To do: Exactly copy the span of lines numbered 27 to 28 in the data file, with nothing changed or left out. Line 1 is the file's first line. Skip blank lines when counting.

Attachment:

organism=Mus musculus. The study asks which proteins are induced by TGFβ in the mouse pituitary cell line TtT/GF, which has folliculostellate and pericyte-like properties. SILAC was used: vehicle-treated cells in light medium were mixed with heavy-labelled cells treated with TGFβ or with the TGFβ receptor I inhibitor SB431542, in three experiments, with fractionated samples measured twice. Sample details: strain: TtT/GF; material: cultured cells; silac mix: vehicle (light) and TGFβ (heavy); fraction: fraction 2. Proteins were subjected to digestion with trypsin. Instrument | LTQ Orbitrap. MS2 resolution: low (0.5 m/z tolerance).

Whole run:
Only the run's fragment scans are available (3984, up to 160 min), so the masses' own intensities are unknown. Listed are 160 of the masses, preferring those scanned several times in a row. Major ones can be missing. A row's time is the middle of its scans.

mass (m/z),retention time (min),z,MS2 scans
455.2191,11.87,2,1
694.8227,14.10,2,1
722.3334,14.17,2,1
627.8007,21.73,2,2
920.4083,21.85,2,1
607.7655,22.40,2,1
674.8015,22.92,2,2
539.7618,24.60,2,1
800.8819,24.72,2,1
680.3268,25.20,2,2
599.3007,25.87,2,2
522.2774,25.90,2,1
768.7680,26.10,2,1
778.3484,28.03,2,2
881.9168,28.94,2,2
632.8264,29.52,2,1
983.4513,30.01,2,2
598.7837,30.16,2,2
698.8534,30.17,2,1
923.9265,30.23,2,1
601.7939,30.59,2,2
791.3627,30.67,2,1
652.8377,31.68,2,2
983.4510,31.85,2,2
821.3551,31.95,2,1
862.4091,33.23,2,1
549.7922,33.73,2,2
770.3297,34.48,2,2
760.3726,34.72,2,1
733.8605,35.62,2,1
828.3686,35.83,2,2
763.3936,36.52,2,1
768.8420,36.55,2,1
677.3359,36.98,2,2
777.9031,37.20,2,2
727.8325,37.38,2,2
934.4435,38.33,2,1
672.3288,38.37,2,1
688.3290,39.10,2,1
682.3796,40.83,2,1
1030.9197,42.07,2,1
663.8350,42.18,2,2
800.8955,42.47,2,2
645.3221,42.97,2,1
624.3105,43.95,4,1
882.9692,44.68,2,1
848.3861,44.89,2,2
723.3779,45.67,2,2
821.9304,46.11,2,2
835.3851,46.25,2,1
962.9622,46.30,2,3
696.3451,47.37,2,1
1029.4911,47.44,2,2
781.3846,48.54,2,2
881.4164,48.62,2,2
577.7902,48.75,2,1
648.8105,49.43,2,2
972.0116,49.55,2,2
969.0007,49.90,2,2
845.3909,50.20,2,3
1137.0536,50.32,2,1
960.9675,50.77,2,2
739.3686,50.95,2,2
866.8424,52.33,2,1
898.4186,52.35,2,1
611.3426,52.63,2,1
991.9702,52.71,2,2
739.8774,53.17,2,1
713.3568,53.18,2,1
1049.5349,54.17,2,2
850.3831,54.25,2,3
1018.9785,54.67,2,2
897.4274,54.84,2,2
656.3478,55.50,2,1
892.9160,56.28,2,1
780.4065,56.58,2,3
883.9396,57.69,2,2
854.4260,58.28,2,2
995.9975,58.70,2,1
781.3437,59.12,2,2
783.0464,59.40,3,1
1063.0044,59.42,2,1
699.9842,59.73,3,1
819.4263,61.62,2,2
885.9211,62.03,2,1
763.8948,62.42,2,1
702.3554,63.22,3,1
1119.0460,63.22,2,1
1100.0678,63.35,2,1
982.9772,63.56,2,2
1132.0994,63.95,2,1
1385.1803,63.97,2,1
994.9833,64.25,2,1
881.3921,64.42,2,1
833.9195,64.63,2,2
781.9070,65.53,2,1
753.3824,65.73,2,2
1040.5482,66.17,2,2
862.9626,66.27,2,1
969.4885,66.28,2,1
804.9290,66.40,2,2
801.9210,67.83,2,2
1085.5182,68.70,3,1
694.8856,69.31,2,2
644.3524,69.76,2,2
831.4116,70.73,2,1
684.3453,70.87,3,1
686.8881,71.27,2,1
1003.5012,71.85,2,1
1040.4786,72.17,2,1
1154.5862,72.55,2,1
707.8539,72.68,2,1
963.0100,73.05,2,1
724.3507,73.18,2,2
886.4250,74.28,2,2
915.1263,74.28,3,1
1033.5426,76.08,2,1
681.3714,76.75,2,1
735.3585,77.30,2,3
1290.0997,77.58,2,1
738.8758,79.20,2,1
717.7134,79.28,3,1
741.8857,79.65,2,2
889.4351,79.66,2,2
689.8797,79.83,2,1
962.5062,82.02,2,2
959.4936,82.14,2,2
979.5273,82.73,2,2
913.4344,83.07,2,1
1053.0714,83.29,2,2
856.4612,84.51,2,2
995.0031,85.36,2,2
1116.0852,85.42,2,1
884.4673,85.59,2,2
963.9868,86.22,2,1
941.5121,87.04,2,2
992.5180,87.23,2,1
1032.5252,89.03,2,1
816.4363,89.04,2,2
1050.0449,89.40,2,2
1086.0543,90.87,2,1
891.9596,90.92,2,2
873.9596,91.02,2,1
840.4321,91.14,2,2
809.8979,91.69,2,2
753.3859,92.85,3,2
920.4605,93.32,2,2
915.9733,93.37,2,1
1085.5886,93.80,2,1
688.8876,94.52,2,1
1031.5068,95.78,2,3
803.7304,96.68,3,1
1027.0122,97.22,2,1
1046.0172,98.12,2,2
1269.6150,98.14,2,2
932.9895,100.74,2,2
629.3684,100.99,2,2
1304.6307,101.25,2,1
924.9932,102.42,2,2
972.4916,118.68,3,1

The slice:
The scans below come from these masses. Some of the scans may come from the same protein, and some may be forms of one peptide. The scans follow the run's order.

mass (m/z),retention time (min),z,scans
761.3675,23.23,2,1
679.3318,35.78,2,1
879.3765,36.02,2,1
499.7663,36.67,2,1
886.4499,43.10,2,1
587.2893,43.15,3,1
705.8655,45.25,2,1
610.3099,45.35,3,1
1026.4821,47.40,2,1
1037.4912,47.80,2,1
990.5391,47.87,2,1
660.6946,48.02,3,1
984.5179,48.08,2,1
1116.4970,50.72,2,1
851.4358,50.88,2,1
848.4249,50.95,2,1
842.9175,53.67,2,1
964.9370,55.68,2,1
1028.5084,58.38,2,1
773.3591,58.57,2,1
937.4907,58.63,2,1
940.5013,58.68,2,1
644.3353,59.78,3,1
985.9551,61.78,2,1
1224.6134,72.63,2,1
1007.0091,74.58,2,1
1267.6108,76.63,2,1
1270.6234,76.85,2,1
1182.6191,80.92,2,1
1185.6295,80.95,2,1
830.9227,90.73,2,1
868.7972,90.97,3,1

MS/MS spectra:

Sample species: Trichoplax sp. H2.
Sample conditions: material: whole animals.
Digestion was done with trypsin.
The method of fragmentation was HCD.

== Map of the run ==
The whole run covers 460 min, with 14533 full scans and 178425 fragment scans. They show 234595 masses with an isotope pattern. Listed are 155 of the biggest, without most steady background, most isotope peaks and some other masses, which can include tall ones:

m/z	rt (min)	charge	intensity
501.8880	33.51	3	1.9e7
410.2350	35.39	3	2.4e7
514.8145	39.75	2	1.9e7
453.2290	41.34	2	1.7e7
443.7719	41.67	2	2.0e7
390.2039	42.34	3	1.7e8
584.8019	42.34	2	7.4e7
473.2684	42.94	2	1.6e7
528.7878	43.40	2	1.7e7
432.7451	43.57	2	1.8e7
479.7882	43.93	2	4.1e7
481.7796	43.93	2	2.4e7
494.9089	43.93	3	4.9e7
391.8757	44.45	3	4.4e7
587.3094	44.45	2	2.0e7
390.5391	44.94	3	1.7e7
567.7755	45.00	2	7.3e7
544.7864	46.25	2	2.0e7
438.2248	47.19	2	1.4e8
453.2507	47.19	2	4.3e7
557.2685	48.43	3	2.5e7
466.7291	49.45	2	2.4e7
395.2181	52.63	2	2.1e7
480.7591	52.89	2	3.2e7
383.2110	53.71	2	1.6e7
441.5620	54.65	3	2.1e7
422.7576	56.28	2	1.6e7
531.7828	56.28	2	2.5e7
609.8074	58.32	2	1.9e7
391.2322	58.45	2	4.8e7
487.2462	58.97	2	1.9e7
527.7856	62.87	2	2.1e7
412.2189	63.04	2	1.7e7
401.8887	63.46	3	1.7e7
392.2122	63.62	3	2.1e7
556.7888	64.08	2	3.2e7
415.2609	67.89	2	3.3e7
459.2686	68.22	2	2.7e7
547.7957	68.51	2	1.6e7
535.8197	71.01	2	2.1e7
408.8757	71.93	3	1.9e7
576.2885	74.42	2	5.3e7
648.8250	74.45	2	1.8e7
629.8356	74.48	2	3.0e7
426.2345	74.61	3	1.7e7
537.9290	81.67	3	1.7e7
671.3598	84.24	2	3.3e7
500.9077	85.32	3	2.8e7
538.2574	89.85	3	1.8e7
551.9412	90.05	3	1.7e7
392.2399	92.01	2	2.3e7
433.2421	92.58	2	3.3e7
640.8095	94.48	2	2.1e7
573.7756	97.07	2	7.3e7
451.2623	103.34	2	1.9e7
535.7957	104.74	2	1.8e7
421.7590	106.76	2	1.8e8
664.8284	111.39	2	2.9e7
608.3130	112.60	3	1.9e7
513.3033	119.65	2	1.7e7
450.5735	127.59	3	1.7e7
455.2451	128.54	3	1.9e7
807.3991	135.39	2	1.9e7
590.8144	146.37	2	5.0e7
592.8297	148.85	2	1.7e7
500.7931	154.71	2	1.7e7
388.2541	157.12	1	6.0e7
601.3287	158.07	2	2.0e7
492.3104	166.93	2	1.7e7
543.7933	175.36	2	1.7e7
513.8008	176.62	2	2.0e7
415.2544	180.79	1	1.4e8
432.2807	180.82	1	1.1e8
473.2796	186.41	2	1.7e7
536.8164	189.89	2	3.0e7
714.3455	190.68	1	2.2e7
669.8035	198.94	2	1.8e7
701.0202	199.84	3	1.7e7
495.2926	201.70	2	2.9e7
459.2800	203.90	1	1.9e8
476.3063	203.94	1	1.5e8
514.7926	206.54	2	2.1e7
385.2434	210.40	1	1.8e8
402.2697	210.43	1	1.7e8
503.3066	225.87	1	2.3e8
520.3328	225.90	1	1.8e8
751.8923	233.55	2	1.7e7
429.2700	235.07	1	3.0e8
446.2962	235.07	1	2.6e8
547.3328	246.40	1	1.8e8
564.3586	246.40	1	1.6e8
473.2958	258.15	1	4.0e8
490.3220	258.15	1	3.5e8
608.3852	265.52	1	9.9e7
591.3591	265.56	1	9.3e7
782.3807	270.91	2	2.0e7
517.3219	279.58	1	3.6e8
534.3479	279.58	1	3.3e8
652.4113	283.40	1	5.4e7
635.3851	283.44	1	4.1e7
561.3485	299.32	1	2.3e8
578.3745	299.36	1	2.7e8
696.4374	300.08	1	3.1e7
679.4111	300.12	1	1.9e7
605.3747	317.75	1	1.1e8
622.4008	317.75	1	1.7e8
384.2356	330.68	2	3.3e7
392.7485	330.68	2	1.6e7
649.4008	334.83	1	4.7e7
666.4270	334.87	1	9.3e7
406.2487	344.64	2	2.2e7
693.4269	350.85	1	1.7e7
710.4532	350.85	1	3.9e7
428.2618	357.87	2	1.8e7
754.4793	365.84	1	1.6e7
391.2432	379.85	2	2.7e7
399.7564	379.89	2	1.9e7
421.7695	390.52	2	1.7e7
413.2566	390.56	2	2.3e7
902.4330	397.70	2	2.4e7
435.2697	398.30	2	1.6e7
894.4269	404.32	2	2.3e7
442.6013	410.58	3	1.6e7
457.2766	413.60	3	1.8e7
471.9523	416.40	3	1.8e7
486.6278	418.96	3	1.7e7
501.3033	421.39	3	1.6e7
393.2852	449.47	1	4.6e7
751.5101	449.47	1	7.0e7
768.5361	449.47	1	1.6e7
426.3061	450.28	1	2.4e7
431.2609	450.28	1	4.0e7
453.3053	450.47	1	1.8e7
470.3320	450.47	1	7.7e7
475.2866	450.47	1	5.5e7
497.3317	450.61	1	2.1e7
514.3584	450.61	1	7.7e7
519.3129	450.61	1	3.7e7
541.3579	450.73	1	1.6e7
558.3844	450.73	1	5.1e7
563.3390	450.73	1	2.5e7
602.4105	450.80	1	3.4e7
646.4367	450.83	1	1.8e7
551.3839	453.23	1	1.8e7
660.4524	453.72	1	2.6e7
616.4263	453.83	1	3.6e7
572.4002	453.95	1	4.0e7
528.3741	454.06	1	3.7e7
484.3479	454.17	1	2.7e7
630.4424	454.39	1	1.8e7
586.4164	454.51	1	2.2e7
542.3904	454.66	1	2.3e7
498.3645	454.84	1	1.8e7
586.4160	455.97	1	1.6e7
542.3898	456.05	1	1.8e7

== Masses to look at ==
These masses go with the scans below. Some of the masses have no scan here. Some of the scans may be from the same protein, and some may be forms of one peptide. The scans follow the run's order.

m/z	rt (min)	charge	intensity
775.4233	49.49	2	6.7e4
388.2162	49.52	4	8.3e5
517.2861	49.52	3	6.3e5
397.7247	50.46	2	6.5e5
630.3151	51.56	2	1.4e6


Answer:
652.8377,31.68,2,2
983.4510,31.85,2,2